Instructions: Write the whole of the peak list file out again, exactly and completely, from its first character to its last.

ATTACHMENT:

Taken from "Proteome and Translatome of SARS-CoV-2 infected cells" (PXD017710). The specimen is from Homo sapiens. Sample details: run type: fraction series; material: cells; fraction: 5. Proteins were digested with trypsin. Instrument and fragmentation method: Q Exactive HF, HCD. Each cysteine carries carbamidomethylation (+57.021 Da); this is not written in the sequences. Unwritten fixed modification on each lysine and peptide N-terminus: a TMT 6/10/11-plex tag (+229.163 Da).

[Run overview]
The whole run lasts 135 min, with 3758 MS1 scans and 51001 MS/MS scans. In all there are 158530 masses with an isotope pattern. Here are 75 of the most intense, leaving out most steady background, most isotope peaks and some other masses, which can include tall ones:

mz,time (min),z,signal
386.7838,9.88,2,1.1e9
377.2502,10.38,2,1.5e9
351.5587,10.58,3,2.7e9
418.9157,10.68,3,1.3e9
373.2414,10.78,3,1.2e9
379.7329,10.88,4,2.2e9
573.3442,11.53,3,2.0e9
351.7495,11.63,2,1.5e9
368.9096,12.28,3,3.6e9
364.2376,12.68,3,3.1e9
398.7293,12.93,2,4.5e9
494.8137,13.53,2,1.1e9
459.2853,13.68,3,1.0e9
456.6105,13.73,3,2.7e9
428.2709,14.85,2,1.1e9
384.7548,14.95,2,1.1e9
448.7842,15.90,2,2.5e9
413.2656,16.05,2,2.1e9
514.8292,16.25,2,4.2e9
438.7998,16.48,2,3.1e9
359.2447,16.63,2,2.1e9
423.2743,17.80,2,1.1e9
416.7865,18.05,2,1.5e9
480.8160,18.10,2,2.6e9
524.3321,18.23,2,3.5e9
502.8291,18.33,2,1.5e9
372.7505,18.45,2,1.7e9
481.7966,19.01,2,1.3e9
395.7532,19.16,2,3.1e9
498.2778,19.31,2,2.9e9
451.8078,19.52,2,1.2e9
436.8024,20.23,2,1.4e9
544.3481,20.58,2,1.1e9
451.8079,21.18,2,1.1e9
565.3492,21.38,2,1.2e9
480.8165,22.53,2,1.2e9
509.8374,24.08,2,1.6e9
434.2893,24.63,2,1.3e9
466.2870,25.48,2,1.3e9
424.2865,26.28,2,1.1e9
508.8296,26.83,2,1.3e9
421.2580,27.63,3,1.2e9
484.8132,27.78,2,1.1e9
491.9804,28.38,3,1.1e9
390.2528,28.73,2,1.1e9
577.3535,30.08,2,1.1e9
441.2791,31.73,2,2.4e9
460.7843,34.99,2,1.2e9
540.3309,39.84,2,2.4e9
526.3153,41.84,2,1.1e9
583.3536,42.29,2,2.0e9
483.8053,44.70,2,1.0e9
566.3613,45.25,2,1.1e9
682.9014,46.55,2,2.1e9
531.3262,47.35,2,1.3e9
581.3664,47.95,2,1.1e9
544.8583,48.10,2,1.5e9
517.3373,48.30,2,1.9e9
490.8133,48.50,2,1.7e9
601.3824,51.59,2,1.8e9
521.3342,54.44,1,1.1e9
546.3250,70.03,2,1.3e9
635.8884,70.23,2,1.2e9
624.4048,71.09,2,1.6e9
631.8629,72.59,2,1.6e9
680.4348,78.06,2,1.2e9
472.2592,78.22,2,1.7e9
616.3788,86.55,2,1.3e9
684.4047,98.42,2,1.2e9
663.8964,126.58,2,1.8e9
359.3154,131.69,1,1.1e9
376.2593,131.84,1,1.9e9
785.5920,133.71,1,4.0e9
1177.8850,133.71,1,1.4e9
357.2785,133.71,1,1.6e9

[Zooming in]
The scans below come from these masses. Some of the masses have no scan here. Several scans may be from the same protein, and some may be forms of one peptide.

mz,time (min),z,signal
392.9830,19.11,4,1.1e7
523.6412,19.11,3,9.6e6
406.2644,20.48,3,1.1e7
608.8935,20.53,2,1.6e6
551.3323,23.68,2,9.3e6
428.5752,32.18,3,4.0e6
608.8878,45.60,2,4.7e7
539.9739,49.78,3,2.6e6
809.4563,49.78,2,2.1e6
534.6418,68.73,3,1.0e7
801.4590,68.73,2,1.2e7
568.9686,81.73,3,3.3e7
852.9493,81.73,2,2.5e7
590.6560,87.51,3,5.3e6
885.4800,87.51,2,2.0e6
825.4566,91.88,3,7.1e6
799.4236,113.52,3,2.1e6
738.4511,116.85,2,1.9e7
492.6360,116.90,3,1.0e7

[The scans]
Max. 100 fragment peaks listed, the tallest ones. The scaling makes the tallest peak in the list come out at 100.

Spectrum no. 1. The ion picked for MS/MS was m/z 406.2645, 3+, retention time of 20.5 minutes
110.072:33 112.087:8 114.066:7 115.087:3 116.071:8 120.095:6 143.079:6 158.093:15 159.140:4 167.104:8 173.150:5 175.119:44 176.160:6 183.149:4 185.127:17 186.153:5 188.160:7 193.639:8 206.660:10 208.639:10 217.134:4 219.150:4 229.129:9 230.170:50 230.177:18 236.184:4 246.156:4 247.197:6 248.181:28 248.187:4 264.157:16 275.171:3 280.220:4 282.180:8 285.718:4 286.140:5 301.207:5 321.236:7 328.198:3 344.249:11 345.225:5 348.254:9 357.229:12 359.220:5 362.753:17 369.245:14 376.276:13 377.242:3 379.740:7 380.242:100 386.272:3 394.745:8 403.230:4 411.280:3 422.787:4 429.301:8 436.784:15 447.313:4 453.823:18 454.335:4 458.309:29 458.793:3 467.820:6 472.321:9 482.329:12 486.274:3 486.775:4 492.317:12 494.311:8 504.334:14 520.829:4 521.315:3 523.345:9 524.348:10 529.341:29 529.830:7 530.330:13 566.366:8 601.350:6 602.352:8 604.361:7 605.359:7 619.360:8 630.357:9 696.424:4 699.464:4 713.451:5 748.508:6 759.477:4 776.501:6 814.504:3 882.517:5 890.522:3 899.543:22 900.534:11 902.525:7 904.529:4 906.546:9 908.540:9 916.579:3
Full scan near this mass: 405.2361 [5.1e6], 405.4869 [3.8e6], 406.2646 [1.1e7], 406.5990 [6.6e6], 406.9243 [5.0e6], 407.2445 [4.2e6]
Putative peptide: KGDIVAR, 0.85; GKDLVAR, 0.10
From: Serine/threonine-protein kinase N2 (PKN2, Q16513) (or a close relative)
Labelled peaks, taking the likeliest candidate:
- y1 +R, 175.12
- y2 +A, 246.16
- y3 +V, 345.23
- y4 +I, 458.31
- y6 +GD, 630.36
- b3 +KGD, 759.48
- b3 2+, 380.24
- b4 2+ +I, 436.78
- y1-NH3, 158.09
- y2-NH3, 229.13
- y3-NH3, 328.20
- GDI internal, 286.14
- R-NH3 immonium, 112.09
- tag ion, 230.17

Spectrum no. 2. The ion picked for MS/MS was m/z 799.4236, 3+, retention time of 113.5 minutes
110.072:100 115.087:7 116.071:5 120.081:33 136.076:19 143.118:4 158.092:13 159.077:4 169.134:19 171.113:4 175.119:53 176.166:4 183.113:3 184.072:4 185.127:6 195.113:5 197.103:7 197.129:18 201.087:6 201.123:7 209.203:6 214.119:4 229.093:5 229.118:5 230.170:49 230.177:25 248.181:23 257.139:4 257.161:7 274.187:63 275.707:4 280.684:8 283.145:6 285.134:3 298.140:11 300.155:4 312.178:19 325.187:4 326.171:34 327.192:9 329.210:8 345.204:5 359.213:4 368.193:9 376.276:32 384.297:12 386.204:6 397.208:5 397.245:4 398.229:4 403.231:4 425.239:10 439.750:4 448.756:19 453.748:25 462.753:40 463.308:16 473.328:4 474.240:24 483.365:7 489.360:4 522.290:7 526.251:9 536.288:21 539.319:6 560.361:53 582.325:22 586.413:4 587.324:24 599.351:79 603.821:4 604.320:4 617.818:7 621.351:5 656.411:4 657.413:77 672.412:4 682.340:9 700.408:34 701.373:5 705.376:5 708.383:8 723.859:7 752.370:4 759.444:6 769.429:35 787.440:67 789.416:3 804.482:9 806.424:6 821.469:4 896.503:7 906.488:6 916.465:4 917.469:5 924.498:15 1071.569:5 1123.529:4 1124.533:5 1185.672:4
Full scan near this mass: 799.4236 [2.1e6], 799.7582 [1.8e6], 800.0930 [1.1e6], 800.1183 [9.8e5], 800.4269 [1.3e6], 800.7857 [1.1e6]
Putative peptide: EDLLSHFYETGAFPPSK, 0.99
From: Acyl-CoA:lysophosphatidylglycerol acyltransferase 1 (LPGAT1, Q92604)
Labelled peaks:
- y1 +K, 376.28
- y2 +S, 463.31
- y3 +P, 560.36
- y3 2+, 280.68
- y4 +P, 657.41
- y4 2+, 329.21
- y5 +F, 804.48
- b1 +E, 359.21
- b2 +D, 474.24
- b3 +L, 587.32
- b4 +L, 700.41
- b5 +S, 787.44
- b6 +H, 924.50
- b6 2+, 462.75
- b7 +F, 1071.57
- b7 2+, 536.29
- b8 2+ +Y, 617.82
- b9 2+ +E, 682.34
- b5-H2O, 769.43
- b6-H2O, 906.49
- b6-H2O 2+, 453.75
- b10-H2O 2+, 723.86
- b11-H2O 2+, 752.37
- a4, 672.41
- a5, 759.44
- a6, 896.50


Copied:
Taken from "Proteome and Translatome of SARS-CoV-2 infected cells" (PXD017710). The specimen is from Homo sapiens. Sample details: run type: fraction series; material: cells; fraction: 5. Proteins were digested with trypsin. Instrument and fragmentation method: Q Exactive HF, HCD. Each cysteine carries carbamidomethylation (+57.021 Da); this is not written in the sequences. Unwritten fixed modification on each lysine and peptide N-terminus: a TMT 6/10/11-plex tag (+229.163 Da).

[Run overview]
The whole run lasts 135 min, with 3758 MS1 scans and 51001 MS/MS scans. In all there are 158530 masses with an isotope pattern. Here are 75 of the most intense, leaving out most steady background, most isotope peaks and some other masses, which can include tall ones:

mz,time (min),z,signal
386.7838,9.88,2,1.1e9
377.2502,10.38,2,1.5e9
351.5587,10.58,3,2.7e9
418.9157,10.68,3,1.3e9
373.2414,10.78,3,1.2e9
379.7329,10.88,4,2.2e9
573.3442,11.53,3,2.0e9
351.7495,11.63,2,1.5e9
368.9096,12.28,3,3.6e9
364.2376,12.68,3,3.1e9
398.7293,12.93,2,4.5e9
494.8137,13.53,2,1.1e9
459.2853,13.68,3,1.0e9
456.6105,13.73,3,2.7e9
428.2709,14.85,2,1.1e9
384.7548,14.95,2,1.1e9
448.7842,15.90,2,2.5e9
413.2656,16.05,2,2.1e9
514.8292,16.25,2,4.2e9
438.7998,16.48,2,3.1e9
359.2447,16.63,2,2.1e9
423.2743,17.80,2,1.1e9
416.7865,18.05,2,1.5e9
480.8160,18.10,2,2.6e9
524.3321,18.23,2,3.5e9
502.8291,18.33,2,1.5e9
372.7505,18.45,2,1.7e9
481.7966,19.01,2,1.3e9
395.7532,19.16,2,3.1e9
498.2778,19.31,2,2.9e9
451.8078,19.52,2,1.2e9
436.8024,20.23,2,1.4e9
544.3481,20.58,2,1.1e9
451.8079,21.18,2,1.1e9
565.3492,21.38,2,1.2e9
480.8165,22.53,2,1.2e9
509.8374,24.08,2,1.6e9
434.2893,24.63,2,1.3e9
466.2870,25.48,2,1.3e9
424.2865,26.28,2,1.1e9
508.8296,26.83,2,1.3e9
421.2580,27.63,3,1.2e9
484.8132,27.78,2,1.1e9
491.9804,28.38,3,1.1e9
390.2528,28.73,2,1.1e9
577.3535,30.08,2,1.1e9
441.2791,31.73,2,2.4e9
460.7843,34.99,2,1.2e9
540.3309,39.84,2,2.4e9
526.3153,41.84,2,1.1e9
583.3536,42.29,2,2.0e9
483.8053,44.70,2,1.0e9
566.3613,45.25,2,1.1e9
682.9014,46.55,2,2.1e9
531.3262,47.35,2,1.3e9
581.3664,47.95,2,1.1e9
544.8583,48.10,2,1.5e9
517.3373,48.30,2,1.9e9
490.8133,48.50,2,1.7e9
601.3824,51.59,2,1.8e9
521.3342,54.44,1,1.1e9
546.3250,70.03,2,1.3e9
635.8884,70.23,2,1.2e9
624.4048,71.09,2,1.6e9
631.8629,72.59,2,1.6e9
680.4348,78.06,2,1.2e9
472.2592,78.22,2,1.7e9
616.3788,86.55,2,1.3e9
684.4047,98.42,2,1.2e9
663.8964,126.58,2,1.8e9
359.3154,131.69,1,1.1e9
376.2593,131.84,1,1.9e9
785.5920,133.71,1,4.0e9
1177.8850,133.71,1,1.4e9
357.2785,133.71,1,1.6e9

[Zooming in]
The scans below come from these masses. Some of the masses have no scan here. Several scans may be from the same protein, and some may be forms of one peptide.

mz,time (min),z,signal
392.9830,19.11,4,1.1e7
523.6412,19.11,3,9.6e6
406.2644,20.48,3,1.1e7
608.8935,20.53,2,1.6e6
551.3323,23.68,2,9.3e6
428.5752,32.18,3,4.0e6
608.8878,45.60,2,4.7e7
539.9739,49.78,3,2.6e6
809.4563,49.78,2,2.1e6
534.6418,68.73,3,1.0e7
801.4590,68.73,2,1.2e7
568.9686,81.73,3,3.3e7
852.9493,81.73,2,2.5e7
590.6560,87.51,3,5.3e6
885.4800,87.51,2,2.0e6
825.4566,91.88,3,7.1e6
799.4236,113.52,3,2.1e6
738.4511,116.85,2,1.9e7
492.6360,116.90,3,1.0e7

[The scans]
Max. 100 fragment peaks listed, the tallest ones. The scaling makes the tallest peak in the list come out at 100.

Spectrum no. 1. The ion picked for MS/MS was m/z 406.2645, 3+, retention time of 20.5 minutes
110.072:33 112.087:8 114.066:7 115.087:3 116.071:8 120.095:6 143.079:6 158.093:15 159.140:4 167.104:8 173.150:5 175.119:44 176.160:6 183.149:4 185.127:17 186.153:5 188.160:7 193.639:8 206.660:10 208.639:10 217.134:4 219.150:4 229.129:9 230.170:50 230.177:18 236.184:4 246.156:4 247.197:6 248.181:28 248.187:4 264.157:16 275.171:3 280.220:4 282.180:8 285.718:4 286.140:5 301.207:5 321.236:7 328.198:3 344.249:11 345.225:5 348.254:9 357.229:12 359.220:5 362.753:17 369.245:14 376.276:13 377.242:3 379.740:7 380.242:100 386.272:3 394.745:8 403.230:4 411.280:3 422.787:4 429.301:8 436.784:15 447.313:4 453.823:18 454.335:4 458.309:29 458.793:3 467.820:6 472.321:9 482.329:12 486.274:3 486.775:4 492.317:12 494.311:8 504.334:14 520.829:4 521.315:3 523.345:9 524.348:10 529.341:29 529.830:7 530.330:13 566.366:8 601.350:6 602.352:8 604.361:7 605.359:7 619.360:8 630.357:9 696.424:4 699.464:4 713.451:5 748.508:6 759.477:4 776.501:6 814.504:3 882.517:5 890.522:3 899.543:22 900.534:11 902.525:7 904.529:4 906.546:9 908.540:9 916.579:3
Full scan near this mass: 405.2361 [5.1e6], 405.4869 [3.8e6], 406.2646 [1.1e7], 406.5990 [6.6e6], 406.9243 [5.0e6], 407.2445 [4.2e6]
Putative peptide: KGDIVAR, 0.85; GKDLVAR, 0.10
From: Serine/threonine-protein kinase N2 (PKN2, Q16513) (or a close relative)
Labelled peaks, taking the likeliest candidate:
- y1 +R, 175.12
- y2 +A, 246.16
- y3 +V, 345.23
- y4 +I, 458.31
- y6 +GD, 630.36
- b3 +KGD, 759.48
- b3 2+, 380.24
- b4 2+ +I, 436.78
- y1-NH3, 158.09
- y2-NH3, 229.13
- y3-NH3, 328.20
- GDI internal, 286.14
- R-NH3 immonium, 112.09
- tag ion, 230.17

Spectrum no. 2. The ion picked for MS/MS was m/z 799.4236, 3+, retention time of 113.5 minutes
110.072:100 115.087:7 116.071:5 120.081:33 136.076:19 143.118:4 158.092:13 159.077:4 169.134:19 171.113:4 175.119:53 176.166:4 183.113:3 184.072:4 185.127:6 195.113:5 197.103:7 197.129:18 201.087:6 201.123:7 209.203:6 214.119:4 229.093:5 229.118:5 230.170:49 230.177:25 248.181:23 257.139:4 257.161:7 274.187:63 275.707:4 280.684:8 283.145:6 285.134:3 298.140:11 300.155:4 312.178:19 325.187:4 326.171:34 327.192:9 329.210:8 345.204:5 359.213:4 368.193:9 376.276:32 384.297:12 386.204:6 397.208:5 397.245:4 398.229:4 403.231:4 425.239:10 439.750:4 448.756:19 453.748:25 462.753:40 463.308:16 473.328:4 474.240:24 483.365:7 489.360:4 522.290:7 526.251:9 536.288:21 539.319:6 560.361:53 582.325:22 586.413:4 587.324:24 599.351:79 603.821:4 604.320:4 617.818:7 621.351:5 656.411:4 657.413:77 672.412:4 682.340:9 700.408:34 701.373:5 705.376:5 708.383:8 723.859:7 752.370:4 759.444:6 769.429:35 787.440:67 789.416:3 804.482:9 806.424:6 821.469:4 896.503:7 906.488:6 916.465:4 917.469:5 924.498:15 1071.569:5 1123.529:4 1124.533:5 1185.672:4
Full scan near this mass: 799.4236 [2.1e6], 799.7582 [1.8e6], 800.0930 [1.1e6], 800.1183 [9.8e5], 800.4269 [1.3e6], 800.7857 [1.1e6]
Putative peptide: EDLLSHFYETGAFPPSK, 0.99
From: Acyl-CoA:lysophosphatidylglycerol acyltransferase 1 (LPGAT1, Q92604)
Labelled peaks:
- y1 +K, 376.28
- y2 +S, 463.31
- y3 +P, 560.36
- y3 2+, 280.68
- y4 +P, 657.41
- y4 2+, 329.21
- y5 +F, 804.48
- b1 +E, 359.21
- b2 +D, 474.24
- b3 +L, 587.32
- b4 +L, 700.41
- b5 +S, 787.44
- b6 +H, 924.50
- b6 2+, 462.75
- b7 +F, 1071.57
- b7 2+, 536.29
- b8 2+ +Y, 617.82
- b9 2+ +E, 682.34
- b5-H2O, 769.43
- b6-H2O, 906.49
- b6-H2O 2+, 453.75
- b10-H2O 2+, 723.86
- b11-H2O 2+, 752.37
- a4, 672.41
- a5, 759.44
- a6, 896.50